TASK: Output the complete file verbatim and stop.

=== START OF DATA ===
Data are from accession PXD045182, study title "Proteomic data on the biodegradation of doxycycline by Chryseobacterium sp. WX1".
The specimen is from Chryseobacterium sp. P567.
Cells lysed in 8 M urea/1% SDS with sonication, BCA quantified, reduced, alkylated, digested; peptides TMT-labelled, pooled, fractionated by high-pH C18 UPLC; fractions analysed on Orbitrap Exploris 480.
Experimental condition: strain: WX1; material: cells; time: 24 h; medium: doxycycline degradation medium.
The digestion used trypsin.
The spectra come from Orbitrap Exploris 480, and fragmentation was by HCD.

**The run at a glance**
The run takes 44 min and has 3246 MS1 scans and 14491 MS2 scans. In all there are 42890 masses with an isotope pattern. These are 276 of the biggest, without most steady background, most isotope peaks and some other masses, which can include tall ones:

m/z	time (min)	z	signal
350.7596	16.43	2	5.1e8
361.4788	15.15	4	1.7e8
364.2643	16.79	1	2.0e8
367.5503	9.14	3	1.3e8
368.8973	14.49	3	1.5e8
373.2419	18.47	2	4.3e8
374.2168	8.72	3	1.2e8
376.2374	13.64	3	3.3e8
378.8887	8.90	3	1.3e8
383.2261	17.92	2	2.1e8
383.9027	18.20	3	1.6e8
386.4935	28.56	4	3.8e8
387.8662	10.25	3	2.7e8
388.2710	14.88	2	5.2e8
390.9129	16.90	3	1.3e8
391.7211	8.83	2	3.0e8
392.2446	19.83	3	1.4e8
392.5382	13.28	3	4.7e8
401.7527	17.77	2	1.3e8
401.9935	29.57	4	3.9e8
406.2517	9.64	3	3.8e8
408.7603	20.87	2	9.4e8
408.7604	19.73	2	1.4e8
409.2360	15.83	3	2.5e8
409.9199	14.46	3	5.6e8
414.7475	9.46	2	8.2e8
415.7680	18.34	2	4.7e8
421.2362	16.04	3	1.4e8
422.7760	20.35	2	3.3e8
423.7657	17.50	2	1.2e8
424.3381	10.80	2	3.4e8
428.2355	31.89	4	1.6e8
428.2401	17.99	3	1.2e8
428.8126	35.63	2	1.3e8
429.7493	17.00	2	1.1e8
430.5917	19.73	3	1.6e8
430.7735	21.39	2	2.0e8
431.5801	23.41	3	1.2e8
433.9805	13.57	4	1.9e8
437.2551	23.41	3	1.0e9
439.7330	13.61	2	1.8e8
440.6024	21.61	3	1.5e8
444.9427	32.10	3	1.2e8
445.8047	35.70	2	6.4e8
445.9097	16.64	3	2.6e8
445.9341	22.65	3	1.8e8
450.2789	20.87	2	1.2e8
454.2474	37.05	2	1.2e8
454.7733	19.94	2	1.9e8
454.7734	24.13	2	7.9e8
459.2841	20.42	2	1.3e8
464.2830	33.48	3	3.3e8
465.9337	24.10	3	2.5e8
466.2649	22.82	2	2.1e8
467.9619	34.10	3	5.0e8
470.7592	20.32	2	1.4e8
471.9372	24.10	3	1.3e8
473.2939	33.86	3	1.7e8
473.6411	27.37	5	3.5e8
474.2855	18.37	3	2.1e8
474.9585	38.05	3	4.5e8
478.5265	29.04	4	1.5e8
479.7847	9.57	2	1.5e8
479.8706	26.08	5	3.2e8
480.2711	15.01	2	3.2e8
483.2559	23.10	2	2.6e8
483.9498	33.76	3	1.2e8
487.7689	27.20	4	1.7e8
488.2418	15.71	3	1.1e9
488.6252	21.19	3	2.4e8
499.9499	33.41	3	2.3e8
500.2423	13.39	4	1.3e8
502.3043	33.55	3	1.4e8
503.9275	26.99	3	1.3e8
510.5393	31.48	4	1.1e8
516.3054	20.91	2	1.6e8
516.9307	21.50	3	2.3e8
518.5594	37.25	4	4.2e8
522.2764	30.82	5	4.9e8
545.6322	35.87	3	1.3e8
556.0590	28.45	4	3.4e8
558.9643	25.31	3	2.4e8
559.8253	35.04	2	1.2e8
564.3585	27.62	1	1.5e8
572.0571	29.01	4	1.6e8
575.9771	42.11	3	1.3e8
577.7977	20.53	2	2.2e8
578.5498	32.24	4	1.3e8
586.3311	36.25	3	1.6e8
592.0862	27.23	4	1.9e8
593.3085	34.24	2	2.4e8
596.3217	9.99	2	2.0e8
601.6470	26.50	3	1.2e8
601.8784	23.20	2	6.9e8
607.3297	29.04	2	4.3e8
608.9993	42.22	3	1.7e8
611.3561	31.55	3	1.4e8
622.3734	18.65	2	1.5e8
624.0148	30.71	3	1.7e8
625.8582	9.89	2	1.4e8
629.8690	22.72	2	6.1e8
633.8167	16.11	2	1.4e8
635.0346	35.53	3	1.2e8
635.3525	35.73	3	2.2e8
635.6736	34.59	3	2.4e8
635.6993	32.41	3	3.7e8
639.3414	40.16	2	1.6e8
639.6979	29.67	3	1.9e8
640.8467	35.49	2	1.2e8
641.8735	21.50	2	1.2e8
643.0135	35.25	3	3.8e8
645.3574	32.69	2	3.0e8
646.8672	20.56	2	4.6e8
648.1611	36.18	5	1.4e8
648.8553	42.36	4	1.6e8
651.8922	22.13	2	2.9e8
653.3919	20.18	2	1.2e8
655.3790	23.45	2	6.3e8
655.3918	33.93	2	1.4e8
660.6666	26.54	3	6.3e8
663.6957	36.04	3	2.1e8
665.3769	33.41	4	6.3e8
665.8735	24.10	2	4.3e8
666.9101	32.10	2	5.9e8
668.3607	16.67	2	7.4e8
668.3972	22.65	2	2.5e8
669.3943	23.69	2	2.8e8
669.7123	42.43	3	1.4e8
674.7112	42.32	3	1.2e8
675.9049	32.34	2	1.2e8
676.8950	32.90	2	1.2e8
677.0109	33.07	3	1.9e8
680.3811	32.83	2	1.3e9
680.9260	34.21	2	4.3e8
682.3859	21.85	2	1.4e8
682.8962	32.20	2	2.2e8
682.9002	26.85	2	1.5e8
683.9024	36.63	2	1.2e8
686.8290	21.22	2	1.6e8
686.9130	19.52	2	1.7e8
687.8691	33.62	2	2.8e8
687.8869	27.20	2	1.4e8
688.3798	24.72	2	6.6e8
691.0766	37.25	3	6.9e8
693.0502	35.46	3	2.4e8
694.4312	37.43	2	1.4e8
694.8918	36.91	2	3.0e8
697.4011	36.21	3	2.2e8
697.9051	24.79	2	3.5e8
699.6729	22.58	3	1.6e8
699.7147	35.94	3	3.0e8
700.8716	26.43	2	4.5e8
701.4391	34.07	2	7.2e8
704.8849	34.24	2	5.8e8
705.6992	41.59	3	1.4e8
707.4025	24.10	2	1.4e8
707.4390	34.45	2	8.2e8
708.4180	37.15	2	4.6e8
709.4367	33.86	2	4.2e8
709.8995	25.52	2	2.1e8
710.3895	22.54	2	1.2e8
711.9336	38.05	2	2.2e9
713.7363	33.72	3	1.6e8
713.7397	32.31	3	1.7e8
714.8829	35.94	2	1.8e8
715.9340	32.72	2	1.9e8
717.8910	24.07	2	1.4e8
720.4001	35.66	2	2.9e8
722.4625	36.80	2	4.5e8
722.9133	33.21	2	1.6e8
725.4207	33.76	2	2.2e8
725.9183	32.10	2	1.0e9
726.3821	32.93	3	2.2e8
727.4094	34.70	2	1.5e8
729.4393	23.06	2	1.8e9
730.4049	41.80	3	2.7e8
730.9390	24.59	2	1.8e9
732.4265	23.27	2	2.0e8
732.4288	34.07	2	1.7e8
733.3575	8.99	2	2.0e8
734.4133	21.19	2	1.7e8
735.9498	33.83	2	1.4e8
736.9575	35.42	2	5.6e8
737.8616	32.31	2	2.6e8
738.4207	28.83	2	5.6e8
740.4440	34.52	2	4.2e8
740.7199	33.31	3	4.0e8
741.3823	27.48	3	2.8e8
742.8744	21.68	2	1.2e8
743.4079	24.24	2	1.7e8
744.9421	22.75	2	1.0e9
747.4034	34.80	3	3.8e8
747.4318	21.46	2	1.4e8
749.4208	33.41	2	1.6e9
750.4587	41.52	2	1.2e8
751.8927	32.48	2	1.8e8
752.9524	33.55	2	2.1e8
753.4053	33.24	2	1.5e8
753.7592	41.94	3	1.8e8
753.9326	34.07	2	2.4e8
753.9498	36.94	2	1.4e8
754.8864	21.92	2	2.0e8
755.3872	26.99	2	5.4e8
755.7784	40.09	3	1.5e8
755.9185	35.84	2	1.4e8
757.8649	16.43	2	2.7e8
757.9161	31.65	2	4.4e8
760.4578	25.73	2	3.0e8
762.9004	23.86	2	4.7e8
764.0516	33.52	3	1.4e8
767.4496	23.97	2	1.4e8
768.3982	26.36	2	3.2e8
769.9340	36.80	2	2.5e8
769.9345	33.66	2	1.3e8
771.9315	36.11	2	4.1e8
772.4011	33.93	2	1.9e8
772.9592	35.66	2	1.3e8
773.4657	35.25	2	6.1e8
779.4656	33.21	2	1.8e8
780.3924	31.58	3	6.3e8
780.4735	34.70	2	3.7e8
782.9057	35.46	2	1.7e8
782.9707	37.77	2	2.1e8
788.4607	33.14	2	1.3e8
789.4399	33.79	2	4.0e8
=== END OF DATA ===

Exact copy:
Data are from accession PXD045182, study title "Proteomic data on the biodegradation of doxycycline by Chryseobacterium sp. WX1".
The specimen is from Chryseobacterium sp. P567.
Cells lysed in 8 M urea/1% SDS with sonication, BCA quantified, reduced, alkylated, digested; peptides TMT-labelled, pooled, fractionated by high-pH C18 UPLC; fractions analysed on Orbitrap Exploris 480.
Experimental condition: strain: WX1; material: cells; time: 24 h; medium: doxycycline degradation medium.
The digestion used trypsin.
The spectra come from Orbitrap Exploris 480, and fragmentation was by HCD.

**The run at a glance**
The run takes 44 min and has 3246 MS1 scans and 14491 MS2 scans. In all there are 42890 masses with an isotope pattern. These are 276 of the biggest, without most steady background, most isotope peaks and some other masses, which can include tall ones:

m/z	time (min)	z	signal
350.7596	16.43	2	5.1e8
361.4788	15.15	4	1.7e8
364.2643	16.79	1	2.0e8
367.5503	9.14	3	1.3e8
368.8973	14.49	3	1.5e8
373.2419	18.47	2	4.3e8
374.2168	8.72	3	1.2e8
376.2374	13.64	3	3.3e8
378.8887	8.90	3	1.3e8
383.2261	17.92	2	2.1e8
383.9027	18.20	3	1.6e8
386.4935	28.56	4	3.8e8
387.8662	10.25	3	2.7e8
388.2710	14.88	2	5.2e8
390.9129	16.90	3	1.3e8
391.7211	8.83	2	3.0e8
392.2446	19.83	3	1.4e8
392.5382	13.28	3	4.7e8
401.7527	17.77	2	1.3e8
401.9935	29.57	4	3.9e8
406.2517	9.64	3	3.8e8
408.7603	20.87	2	9.4e8
408.7604	19.73	2	1.4e8
409.2360	15.83	3	2.5e8
409.9199	14.46	3	5.6e8
414.7475	9.46	2	8.2e8
415.7680	18.34	2	4.7e8
421.2362	16.04	3	1.4e8
422.7760	20.35	2	3.3e8
423.7657	17.50	2	1.2e8
424.3381	10.80	2	3.4e8
428.2355	31.89	4	1.6e8
428.2401	17.99	3	1.2e8
428.8126	35.63	2	1.3e8
429.7493	17.00	2	1.1e8
430.5917	19.73	3	1.6e8
430.7735	21.39	2	2.0e8
431.5801	23.41	3	1.2e8
433.9805	13.57	4	1.9e8
437.2551	23.41	3	1.0e9
439.7330	13.61	2	1.8e8
440.6024	21.61	3	1.5e8
444.9427	32.10	3	1.2e8
445.8047	35.70	2	6.4e8
445.9097	16.64	3	2.6e8
445.9341	22.65	3	1.8e8
450.2789	20.87	2	1.2e8
454.2474	37.05	2	1.2e8
454.7733	19.94	2	1.9e8
454.7734	24.13	2	7.9e8
459.2841	20.42	2	1.3e8
464.2830	33.48	3	3.3e8
465.9337	24.10	3	2.5e8
466.2649	22.82	2	2.1e8
467.9619	34.10	3	5.0e8
470.7592	20.32	2	1.4e8
471.9372	24.10	3	1.3e8
473.2939	33.86	3	1.7e8
473.6411	27.37	5	3.5e8
474.2855	18.37	3	2.1e8
474.9585	38.05	3	4.5e8
478.5265	29.04	4	1.5e8
479.7847	9.57	2	1.5e8
479.8706	26.08	5	3.2e8
480.2711	15.01	2	3.2e8
483.2559	23.10	2	2.6e8
483.9498	33.76	3	1.2e8
487.7689	27.20	4	1.7e8
488.2418	15.71	3	1.1e9
488.6252	21.19	3	2.4e8
499.9499	33.41	3	2.3e8
500.2423	13.39	4	1.3e8
502.3043	33.55	3	1.4e8
503.9275	26.99	3	1.3e8
510.5393	31.48	4	1.1e8
516.3054	20.91	2	1.6e8
516.9307	21.50	3	2.3e8
518.5594	37.25	4	4.2e8
522.2764	30.82	5	4.9e8
545.6322	35.87	3	1.3e8
556.0590	28.45	4	3.4e8
558.9643	25.31	3	2.4e8
559.8253	35.04	2	1.2e8
564.3585	27.62	1	1.5e8
572.0571	29.01	4	1.6e8
575.9771	42.11	3	1.3e8
577.7977	20.53	2	2.2e8
578.5498	32.24	4	1.3e8
586.3311	36.25	3	1.6e8
592.0862	27.23	4	1.9e8
593.3085	34.24	2	2.4e8
596.3217	9.99	2	2.0e8
601.6470	26.50	3	1.2e8
601.8784	23.20	2	6.9e8
607.3297	29.04	2	4.3e8
608.9993	42.22	3	1.7e8
611.3561	31.55	3	1.4e8
622.3734	18.65	2	1.5e8
624.0148	30.71	3	1.7e8
625.8582	9.89	2	1.4e8
629.8690	22.72	2	6.1e8
633.8167	16.11	2	1.4e8
635.0346	35.53	3	1.2e8
635.3525	35.73	3	2.2e8
635.6736	34.59	3	2.4e8
635.6993	32.41	3	3.7e8
639.3414	40.16	2	1.6e8
639.6979	29.67	3	1.9e8
640.8467	35.49	2	1.2e8
641.8735	21.50	2	1.2e8
643.0135	35.25	3	3.8e8
645.3574	32.69	2	3.0e8
646.8672	20.56	2	4.6e8
648.1611	36.18	5	1.4e8
648.8553	42.36	4	1.6e8
651.8922	22.13	2	2.9e8
653.3919	20.18	2	1.2e8
655.3790	23.45	2	6.3e8
655.3918	33.93	2	1.4e8
660.6666	26.54	3	6.3e8
663.6957	36.04	3	2.1e8
665.3769	33.41	4	6.3e8
665.8735	24.10	2	4.3e8
666.9101	32.10	2	5.9e8
668.3607	16.67	2	7.4e8
668.3972	22.65	2	2.5e8
669.3943	23.69	2	2.8e8
669.7123	42.43	3	1.4e8
674.7112	42.32	3	1.2e8
675.9049	32.34	2	1.2e8
676.8950	32.90	2	1.2e8
677.0109	33.07	3	1.9e8
680.3811	32.83	2	1.3e9
680.9260	34.21	2	4.3e8
682.3859	21.85	2	1.4e8
682.8962	32.20	2	2.2e8
682.9002	26.85	2	1.5e8
683.9024	36.63	2	1.2e8
686.8290	21.22	2	1.6e8
686.9130	19.52	2	1.7e8
687.8691	33.62	2	2.8e8
687.8869	27.20	2	1.4e8
688.3798	24.72	2	6.6e8
691.0766	37.25	3	6.9e8
693.0502	35.46	3	2.4e8
694.4312	37.43	2	1.4e8
694.8918	36.91	2	3.0e8
697.4011	36.21	3	2.2e8
697.9051	24.79	2	3.5e8
699.6729	22.58	3	1.6e8
699.7147	35.94	3	3.0e8
700.8716	26.43	2	4.5e8
701.4391	34.07	2	7.2e8
704.8849	34.24	2	5.8e8
705.6992	41.59	3	1.4e8
707.4025	24.10	2	1.4e8
707.4390	34.45	2	8.2e8
708.4180	37.15	2	4.6e8
709.4367	33.86	2	4.2e8
709.8995	25.52	2	2.1e8
710.3895	22.54	2	1.2e8
711.9336	38.05	2	2.2e9
713.7363	33.72	3	1.6e8
713.7397	32.31	3	1.7e8
714.8829	35.94	2	1.8e8
715.9340	32.72	2	1.9e8
717.8910	24.07	2	1.4e8
720.4001	35.66	2	2.9e8
722.4625	36.80	2	4.5e8
722.9133	33.21	2	1.6e8
725.4207	33.76	2	2.2e8
725.9183	32.10	2	1.0e9
726.3821	32.93	3	2.2e8
727.4094	34.70	2	1.5e8
729.4393	23.06	2	1.8e9
730.4049	41.80	3	2.7e8
730.9390	24.59	2	1.8e9
732.4265	23.27	2	2.0e8
732.4288	34.07	2	1.7e8
733.3575	8.99	2	2.0e8
734.4133	21.19	2	1.7e8
735.9498	33.83	2	1.4e8
736.9575	35.42	2	5.6e8
737.8616	32.31	2	2.6e8
738.4207	28.83	2	5.6e8
740.4440	34.52	2	4.2e8
740.7199	33.31	3	4.0e8
741.3823	27.48	3	2.8e8
742.8744	21.68	2	1.2e8
743.4079	24.24	2	1.7e8
744.9421	22.75	2	1.0e9
747.4034	34.80	3	3.8e8
747.4318	21.46	2	1.4e8
749.4208	33.41	2	1.6e9
750.4587	41.52	2	1.2e8
751.8927	32.48	2	1.8e8
752.9524	33.55	2	2.1e8
753.4053	33.24	2	1.5e8
753.7592	41.94	3	1.8e8
753.9326	34.07	2	2.4e8
753.9498	36.94	2	1.4e8
754.8864	21.92	2	2.0e8
755.3872	26.99	2	5.4e8
755.7784	40.09	3	1.5e8
755.9185	35.84	2	1.4e8
757.8649	16.43	2	2.7e8
757.9161	31.65	2	4.4e8
760.4578	25.73	2	3.0e8
762.9004	23.86	2	4.7e8
764.0516	33.52	3	1.4e8
767.4496	23.97	2	1.4e8
768.3982	26.36	2	3.2e8
769.9340	36.80	2	2.5e8
769.9345	33.66	2	1.3e8
771.9315	36.11	2	4.1e8
772.4011	33.93	2	1.9e8
772.9592	35.66	2	1.3e8
773.4657	35.25	2	6.1e8
779.4656	33.21	2	1.8e8
780.3924	31.58	3	6.3e8
780.4735	34.70	2	3.7e8
782.9057	35.46	2	1.7e8
782.9707	37.77	2	2.1e8
788.4607	33.14	2	1.3e8
789.4399	33.79	2	4.0e8